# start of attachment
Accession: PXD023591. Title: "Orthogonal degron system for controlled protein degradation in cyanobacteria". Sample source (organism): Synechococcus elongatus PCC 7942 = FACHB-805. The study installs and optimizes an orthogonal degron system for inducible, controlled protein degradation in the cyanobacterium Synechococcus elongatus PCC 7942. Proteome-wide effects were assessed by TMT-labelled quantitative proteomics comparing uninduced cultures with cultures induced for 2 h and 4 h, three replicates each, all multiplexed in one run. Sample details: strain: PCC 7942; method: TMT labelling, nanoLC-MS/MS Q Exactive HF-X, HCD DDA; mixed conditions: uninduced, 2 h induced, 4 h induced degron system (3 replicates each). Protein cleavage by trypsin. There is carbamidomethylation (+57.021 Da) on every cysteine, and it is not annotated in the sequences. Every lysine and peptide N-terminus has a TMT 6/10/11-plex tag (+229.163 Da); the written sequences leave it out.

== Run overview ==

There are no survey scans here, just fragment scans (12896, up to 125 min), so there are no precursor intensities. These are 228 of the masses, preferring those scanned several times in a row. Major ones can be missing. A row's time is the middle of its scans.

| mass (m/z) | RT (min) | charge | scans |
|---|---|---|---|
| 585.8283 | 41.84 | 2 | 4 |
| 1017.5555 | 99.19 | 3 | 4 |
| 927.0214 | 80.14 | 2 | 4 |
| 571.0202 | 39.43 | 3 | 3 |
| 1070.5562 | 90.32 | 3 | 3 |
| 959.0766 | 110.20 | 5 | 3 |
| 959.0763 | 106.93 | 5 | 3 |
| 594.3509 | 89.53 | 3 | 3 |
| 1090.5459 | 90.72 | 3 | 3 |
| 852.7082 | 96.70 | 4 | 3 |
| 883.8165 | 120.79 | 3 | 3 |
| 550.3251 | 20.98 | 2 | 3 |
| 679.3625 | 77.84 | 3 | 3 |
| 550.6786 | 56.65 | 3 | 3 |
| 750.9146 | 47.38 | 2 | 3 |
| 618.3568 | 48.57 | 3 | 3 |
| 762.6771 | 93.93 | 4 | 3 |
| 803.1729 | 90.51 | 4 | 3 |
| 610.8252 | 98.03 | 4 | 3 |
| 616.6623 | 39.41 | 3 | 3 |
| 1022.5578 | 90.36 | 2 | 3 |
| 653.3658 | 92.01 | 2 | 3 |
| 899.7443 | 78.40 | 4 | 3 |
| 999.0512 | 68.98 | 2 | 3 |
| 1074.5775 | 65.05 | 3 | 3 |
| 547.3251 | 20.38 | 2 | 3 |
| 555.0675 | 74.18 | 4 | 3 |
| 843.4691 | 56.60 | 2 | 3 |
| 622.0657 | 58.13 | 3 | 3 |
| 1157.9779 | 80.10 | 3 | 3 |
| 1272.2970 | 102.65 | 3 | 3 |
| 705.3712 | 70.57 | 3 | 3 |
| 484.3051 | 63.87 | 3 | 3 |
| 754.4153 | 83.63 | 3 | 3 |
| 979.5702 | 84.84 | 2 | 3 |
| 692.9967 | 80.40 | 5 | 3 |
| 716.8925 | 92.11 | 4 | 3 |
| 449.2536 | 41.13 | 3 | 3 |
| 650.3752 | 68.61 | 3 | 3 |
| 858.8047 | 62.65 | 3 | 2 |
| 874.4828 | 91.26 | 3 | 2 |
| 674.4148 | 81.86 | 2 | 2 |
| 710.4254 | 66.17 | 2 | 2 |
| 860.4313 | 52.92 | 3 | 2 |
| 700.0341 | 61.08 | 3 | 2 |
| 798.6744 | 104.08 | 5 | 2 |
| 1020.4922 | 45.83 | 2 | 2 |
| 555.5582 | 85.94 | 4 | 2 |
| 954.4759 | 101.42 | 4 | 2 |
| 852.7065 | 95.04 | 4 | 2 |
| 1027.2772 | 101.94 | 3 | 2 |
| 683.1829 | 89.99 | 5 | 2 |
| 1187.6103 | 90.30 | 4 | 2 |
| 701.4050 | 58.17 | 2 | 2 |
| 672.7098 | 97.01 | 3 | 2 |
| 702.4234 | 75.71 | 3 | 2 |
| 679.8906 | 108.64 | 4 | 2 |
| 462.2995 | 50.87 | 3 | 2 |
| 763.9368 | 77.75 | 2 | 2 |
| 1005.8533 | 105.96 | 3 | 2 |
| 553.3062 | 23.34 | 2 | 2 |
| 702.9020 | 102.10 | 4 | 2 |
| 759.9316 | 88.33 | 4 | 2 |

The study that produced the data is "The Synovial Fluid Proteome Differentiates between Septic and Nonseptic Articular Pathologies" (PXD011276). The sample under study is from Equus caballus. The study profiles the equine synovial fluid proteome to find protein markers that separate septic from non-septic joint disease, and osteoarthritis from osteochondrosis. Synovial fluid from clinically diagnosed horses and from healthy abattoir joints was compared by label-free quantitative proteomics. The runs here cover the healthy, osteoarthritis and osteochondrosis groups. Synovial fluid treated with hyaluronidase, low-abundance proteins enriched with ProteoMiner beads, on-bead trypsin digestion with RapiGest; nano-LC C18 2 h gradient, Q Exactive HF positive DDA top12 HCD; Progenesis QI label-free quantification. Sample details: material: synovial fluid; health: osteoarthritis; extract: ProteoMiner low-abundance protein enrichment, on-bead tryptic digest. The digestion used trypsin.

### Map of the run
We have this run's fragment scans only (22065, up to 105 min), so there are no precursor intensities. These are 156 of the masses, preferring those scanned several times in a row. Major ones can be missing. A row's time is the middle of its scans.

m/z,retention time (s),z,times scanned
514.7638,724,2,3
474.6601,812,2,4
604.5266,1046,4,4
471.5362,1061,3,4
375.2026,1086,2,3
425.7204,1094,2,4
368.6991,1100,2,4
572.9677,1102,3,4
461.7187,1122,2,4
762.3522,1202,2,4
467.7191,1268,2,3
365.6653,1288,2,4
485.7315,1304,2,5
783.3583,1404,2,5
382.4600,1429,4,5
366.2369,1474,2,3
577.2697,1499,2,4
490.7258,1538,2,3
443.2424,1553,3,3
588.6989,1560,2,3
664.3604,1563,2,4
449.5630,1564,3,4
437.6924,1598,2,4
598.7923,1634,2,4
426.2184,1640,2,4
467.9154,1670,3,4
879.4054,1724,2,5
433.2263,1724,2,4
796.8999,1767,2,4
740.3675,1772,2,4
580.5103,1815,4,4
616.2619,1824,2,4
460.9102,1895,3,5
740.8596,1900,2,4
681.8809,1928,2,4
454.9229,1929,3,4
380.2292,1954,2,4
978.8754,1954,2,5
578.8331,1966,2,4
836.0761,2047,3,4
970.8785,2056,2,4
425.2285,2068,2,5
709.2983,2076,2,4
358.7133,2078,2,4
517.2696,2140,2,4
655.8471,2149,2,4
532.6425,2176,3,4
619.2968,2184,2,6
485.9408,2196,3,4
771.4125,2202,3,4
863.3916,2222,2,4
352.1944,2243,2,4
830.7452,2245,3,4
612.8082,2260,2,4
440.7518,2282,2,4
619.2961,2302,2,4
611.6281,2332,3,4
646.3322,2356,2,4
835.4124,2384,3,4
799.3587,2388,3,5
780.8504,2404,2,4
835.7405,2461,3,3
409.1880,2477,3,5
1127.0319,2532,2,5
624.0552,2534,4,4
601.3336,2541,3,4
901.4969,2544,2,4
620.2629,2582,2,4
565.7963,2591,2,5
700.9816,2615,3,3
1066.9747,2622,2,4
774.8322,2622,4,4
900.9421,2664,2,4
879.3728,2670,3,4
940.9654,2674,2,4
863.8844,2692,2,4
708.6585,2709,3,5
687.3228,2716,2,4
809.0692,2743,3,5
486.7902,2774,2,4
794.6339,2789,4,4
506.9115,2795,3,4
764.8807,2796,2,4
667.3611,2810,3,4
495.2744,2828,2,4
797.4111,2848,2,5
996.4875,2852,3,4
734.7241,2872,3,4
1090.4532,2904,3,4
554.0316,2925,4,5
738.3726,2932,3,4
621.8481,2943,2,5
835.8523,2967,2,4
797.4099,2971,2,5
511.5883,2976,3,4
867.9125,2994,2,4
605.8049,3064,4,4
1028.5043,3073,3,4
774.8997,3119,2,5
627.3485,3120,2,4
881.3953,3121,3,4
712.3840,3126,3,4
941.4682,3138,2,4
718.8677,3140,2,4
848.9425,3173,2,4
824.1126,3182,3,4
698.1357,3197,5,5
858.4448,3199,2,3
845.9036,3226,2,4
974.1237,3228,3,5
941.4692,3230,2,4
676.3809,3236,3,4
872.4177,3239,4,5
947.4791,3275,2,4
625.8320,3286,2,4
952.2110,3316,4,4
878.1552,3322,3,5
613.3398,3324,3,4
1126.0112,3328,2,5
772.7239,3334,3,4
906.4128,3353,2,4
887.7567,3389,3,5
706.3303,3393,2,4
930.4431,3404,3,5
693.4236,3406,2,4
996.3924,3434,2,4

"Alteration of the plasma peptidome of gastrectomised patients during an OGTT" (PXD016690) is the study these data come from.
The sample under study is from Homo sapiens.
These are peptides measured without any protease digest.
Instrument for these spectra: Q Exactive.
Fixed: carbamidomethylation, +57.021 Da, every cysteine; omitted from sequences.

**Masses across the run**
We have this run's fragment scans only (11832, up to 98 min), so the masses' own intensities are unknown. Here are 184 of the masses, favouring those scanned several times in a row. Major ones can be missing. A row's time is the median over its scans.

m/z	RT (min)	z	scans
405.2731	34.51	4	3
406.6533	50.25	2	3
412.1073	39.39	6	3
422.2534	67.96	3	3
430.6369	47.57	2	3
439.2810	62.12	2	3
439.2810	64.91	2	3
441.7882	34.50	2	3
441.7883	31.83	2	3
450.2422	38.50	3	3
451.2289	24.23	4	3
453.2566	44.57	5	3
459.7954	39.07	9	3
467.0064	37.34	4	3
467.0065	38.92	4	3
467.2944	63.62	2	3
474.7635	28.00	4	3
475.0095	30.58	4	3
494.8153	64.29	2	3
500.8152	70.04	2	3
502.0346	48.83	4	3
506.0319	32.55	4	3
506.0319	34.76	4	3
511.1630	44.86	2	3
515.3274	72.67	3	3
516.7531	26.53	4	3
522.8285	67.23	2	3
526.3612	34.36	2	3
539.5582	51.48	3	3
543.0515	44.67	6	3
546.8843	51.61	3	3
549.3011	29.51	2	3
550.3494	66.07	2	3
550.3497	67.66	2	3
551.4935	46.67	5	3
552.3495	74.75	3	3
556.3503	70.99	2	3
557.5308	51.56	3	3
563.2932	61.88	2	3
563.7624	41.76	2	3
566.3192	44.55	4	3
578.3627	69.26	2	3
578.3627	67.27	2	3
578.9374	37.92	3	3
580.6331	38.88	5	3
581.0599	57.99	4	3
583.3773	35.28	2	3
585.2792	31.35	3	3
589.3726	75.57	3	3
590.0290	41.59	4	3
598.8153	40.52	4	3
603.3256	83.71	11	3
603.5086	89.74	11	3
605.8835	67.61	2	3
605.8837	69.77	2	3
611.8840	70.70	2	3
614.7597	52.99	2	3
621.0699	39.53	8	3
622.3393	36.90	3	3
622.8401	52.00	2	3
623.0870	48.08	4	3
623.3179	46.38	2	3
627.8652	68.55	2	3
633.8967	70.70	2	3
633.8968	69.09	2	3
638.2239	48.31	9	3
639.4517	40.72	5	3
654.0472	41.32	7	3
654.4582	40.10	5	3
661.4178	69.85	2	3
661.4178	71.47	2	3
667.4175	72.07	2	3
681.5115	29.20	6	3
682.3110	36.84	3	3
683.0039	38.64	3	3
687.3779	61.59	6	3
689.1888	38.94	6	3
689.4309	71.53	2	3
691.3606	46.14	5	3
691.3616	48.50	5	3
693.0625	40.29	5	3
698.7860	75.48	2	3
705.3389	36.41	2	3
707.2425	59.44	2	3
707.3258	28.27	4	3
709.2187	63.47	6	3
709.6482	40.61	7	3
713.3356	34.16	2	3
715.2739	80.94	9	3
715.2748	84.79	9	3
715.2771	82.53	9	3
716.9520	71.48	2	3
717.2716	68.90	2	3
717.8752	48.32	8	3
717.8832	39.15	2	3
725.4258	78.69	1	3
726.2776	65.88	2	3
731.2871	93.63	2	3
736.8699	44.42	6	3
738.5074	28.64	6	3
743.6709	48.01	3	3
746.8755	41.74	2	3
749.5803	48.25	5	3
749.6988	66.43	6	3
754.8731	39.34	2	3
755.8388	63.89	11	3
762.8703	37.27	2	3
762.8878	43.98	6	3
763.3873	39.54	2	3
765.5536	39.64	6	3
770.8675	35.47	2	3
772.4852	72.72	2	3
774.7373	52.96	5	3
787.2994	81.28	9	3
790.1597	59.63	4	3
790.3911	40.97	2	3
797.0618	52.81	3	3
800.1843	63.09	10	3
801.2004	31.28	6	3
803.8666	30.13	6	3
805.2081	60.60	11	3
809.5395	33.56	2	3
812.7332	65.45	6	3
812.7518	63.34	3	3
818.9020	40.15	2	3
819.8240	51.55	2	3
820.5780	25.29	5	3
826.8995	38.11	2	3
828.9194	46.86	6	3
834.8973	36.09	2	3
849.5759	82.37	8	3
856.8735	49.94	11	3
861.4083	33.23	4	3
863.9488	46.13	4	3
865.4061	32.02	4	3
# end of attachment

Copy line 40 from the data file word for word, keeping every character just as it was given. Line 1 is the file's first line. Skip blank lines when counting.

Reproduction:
| 979.5702 | 84.84 | 2 | 3 |